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Irony on OccasionFrom Schlegel and Kierkegaard to Derrida and de Man$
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Kevin Newmark

Print publication date: 2012

Print ISBN-13: 9780823240128

Published to Fordham Scholarship Online: September 2012

DOI: 10.5422/fordham/9780823240128.001.0001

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Taking Kierkegaard Apart: The Concept of Irony

Taking Kierkegaard Apart: The Concept of Irony

Chapter:
(p.41) Two Taking Kierkegaard Apart: The Concept of Irony
Source:
Irony on Occasion
Author(s):

Kevin Newmark

Publisher:
Fordham University Press
DOI:10.5422/fordham/9780823240128.003.0003

Kierkegaard's thesis on irony develops the paradox he inherits from Schlegel: how can irony, which is indirection itself, become compatible with philosophy, which responds to the imperative to speak directly about its own consciousness as well as whatever else it can know. A tentative solution is proposed when Kierkegaard, following Hegel, posits a historical model that distinguishes between irony in Socrates and irony after Fichte. If irony must be tolerated insofar as it inaugurates the history of subjectivity, it will have to be given up as soon as philosophical consciousness is able to stand on its own. Complications on the level of Kierkegaard's use of ironic language to construct his argument about existence as both “gift” and “task” affect not just the coherence of the philosophical and historical model of subjectivity adopted from Hegel; they also produce a far-reaching displacement of the religious model Kierkegaard will develop in its place.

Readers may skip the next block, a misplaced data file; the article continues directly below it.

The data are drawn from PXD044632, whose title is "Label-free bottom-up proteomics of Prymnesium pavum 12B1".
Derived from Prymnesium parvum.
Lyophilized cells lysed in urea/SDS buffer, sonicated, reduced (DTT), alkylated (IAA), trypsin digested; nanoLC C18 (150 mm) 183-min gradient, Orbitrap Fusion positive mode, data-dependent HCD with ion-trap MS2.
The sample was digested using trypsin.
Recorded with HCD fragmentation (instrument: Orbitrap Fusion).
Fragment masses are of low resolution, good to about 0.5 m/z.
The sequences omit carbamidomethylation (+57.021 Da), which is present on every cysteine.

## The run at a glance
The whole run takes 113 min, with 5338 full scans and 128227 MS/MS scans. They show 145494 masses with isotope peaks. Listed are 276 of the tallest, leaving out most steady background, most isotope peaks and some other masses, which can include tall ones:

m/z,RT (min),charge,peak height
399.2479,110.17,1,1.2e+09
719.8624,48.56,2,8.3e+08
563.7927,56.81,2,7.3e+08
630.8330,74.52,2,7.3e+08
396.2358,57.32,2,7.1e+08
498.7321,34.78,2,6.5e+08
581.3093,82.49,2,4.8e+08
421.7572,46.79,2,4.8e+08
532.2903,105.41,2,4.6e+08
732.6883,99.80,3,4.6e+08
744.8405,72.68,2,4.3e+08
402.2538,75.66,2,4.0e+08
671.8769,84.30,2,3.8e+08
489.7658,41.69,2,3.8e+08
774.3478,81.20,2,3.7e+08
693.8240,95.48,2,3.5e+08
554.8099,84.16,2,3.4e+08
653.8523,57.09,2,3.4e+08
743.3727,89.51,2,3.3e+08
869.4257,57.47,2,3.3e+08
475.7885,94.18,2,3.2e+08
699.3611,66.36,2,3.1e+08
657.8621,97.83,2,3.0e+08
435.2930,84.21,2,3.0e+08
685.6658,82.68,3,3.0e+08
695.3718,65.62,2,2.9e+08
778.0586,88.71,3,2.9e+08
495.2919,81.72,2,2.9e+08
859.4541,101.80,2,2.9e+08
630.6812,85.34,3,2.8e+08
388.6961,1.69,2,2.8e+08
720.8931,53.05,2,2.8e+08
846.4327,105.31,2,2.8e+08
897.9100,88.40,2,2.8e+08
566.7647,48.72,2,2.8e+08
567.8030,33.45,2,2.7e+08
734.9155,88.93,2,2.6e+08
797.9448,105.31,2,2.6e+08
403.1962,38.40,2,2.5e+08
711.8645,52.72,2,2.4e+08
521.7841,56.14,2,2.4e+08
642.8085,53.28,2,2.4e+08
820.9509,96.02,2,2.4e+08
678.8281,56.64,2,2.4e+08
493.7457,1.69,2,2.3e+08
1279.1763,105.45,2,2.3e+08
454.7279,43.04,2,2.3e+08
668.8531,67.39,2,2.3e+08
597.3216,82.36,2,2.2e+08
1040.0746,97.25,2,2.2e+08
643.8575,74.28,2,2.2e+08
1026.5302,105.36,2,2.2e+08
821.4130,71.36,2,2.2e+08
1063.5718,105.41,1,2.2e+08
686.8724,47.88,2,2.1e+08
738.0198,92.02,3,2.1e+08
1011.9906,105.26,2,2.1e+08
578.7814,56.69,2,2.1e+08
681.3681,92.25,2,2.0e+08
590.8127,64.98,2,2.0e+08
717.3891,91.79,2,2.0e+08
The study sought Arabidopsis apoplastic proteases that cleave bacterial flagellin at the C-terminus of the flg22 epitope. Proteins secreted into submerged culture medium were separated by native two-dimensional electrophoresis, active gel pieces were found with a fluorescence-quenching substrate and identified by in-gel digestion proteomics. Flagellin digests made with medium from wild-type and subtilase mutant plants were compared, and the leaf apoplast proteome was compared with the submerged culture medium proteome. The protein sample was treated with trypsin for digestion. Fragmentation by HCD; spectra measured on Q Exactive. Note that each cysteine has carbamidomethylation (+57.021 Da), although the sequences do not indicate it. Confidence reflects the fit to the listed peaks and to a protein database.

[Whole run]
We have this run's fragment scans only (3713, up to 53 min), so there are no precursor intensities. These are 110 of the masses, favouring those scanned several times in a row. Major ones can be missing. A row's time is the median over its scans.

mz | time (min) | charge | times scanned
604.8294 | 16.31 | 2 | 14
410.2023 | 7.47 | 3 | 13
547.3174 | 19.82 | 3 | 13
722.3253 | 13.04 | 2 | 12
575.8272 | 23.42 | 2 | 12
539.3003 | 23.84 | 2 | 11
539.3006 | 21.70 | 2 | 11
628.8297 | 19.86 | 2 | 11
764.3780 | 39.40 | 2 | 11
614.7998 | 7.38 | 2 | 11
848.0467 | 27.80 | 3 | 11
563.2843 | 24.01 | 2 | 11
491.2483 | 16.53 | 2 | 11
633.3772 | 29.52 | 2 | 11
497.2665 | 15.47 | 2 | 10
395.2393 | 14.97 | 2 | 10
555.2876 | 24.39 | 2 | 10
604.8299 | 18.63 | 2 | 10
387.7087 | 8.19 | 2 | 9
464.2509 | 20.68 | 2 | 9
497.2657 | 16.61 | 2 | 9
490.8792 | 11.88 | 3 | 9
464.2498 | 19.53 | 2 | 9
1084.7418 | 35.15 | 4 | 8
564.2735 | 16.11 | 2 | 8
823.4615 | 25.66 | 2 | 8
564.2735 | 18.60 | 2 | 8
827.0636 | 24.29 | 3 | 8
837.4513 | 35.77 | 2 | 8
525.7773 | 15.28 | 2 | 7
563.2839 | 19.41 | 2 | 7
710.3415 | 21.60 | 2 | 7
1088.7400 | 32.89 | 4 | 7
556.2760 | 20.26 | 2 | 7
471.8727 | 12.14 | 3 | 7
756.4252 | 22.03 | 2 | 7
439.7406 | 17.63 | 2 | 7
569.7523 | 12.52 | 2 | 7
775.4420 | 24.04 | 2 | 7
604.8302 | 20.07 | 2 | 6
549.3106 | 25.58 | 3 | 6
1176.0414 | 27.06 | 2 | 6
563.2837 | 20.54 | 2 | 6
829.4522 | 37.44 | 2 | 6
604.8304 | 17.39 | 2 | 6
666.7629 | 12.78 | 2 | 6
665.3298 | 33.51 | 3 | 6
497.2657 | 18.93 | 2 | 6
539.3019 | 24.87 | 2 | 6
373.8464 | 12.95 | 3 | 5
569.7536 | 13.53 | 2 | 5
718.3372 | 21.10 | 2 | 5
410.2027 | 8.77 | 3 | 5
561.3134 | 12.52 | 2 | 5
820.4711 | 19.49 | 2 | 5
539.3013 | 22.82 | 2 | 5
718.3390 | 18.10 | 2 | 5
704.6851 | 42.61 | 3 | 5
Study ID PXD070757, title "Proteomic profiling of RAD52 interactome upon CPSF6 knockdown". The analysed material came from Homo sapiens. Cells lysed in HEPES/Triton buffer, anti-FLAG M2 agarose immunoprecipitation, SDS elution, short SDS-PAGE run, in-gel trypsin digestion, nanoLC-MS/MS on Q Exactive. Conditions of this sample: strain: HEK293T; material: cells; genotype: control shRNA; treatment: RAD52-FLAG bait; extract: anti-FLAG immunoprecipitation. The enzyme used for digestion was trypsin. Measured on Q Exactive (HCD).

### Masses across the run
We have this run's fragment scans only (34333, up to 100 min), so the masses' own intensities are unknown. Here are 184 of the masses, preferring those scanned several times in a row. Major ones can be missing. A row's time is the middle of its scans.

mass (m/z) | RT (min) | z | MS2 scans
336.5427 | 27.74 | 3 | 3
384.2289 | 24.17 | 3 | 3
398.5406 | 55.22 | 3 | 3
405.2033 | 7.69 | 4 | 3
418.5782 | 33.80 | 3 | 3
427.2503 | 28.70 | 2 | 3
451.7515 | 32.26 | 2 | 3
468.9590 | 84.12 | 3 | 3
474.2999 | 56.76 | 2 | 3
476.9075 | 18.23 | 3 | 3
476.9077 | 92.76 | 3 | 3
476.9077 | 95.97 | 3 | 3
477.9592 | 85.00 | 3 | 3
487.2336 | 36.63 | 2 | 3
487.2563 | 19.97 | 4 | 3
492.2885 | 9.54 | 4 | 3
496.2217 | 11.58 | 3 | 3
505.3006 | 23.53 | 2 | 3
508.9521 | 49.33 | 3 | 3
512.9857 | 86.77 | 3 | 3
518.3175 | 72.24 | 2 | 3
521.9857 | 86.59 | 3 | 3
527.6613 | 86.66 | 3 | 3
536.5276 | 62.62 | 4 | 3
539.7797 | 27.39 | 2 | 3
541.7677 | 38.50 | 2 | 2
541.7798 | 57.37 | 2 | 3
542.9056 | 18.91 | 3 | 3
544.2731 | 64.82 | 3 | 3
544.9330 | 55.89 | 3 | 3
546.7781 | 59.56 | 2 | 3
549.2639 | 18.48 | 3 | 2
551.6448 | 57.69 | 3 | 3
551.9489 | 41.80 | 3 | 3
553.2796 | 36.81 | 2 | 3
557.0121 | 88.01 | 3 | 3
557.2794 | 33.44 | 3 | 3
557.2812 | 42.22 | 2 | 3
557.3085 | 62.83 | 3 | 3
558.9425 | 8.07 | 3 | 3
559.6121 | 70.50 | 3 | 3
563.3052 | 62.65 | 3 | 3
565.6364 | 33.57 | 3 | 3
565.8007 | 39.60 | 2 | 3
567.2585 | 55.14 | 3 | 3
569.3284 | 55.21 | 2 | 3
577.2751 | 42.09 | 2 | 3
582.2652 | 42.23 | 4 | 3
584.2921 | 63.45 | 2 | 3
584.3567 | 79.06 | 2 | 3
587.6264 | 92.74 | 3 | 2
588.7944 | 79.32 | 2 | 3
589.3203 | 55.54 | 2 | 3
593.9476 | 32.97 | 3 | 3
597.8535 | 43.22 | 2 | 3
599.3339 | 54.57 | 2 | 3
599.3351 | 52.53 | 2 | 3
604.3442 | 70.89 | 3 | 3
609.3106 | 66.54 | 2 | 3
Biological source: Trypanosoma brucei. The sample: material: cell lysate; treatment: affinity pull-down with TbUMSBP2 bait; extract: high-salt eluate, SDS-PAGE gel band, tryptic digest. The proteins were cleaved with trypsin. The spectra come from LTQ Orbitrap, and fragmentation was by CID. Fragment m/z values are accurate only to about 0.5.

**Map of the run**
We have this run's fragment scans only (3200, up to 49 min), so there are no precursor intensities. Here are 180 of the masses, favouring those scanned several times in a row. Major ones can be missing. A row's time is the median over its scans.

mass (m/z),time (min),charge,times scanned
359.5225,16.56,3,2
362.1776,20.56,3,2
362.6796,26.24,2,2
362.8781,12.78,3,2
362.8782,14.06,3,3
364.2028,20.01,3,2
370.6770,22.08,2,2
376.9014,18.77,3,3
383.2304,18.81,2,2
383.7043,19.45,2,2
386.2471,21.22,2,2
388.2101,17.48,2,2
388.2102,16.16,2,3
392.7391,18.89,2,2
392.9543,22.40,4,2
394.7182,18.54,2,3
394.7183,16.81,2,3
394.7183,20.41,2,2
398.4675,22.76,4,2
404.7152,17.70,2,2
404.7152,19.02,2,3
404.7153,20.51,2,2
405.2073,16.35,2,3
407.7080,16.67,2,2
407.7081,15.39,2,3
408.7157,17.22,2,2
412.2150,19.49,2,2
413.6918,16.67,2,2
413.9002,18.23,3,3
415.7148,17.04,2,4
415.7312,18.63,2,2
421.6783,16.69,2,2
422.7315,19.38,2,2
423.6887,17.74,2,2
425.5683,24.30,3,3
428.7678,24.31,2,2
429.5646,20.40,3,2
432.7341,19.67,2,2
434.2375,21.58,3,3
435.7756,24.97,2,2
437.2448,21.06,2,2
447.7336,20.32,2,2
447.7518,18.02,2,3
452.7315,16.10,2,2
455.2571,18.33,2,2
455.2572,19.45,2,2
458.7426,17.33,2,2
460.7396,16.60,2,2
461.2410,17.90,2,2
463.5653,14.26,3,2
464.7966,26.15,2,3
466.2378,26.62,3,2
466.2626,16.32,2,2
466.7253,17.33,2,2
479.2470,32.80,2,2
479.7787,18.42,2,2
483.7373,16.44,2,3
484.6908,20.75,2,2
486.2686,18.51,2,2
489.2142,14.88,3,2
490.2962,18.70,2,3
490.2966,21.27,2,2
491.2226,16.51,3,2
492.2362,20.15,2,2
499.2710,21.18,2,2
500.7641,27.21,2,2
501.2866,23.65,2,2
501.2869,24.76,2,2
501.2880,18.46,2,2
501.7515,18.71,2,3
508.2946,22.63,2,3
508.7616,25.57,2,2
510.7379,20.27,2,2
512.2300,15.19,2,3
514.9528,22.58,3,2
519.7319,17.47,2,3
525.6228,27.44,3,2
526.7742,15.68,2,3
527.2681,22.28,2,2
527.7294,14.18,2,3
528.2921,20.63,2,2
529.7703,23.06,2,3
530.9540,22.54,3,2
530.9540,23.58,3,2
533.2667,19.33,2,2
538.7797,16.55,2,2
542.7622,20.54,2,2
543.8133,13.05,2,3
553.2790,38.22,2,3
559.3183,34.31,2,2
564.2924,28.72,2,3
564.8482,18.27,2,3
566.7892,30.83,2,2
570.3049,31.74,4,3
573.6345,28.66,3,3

Keywords:   Kierkegaard, Concept of Irony, Socrates, Irony, Subjectivity, Consciousness, Thesis, Positing, Gift, Task, Giving-up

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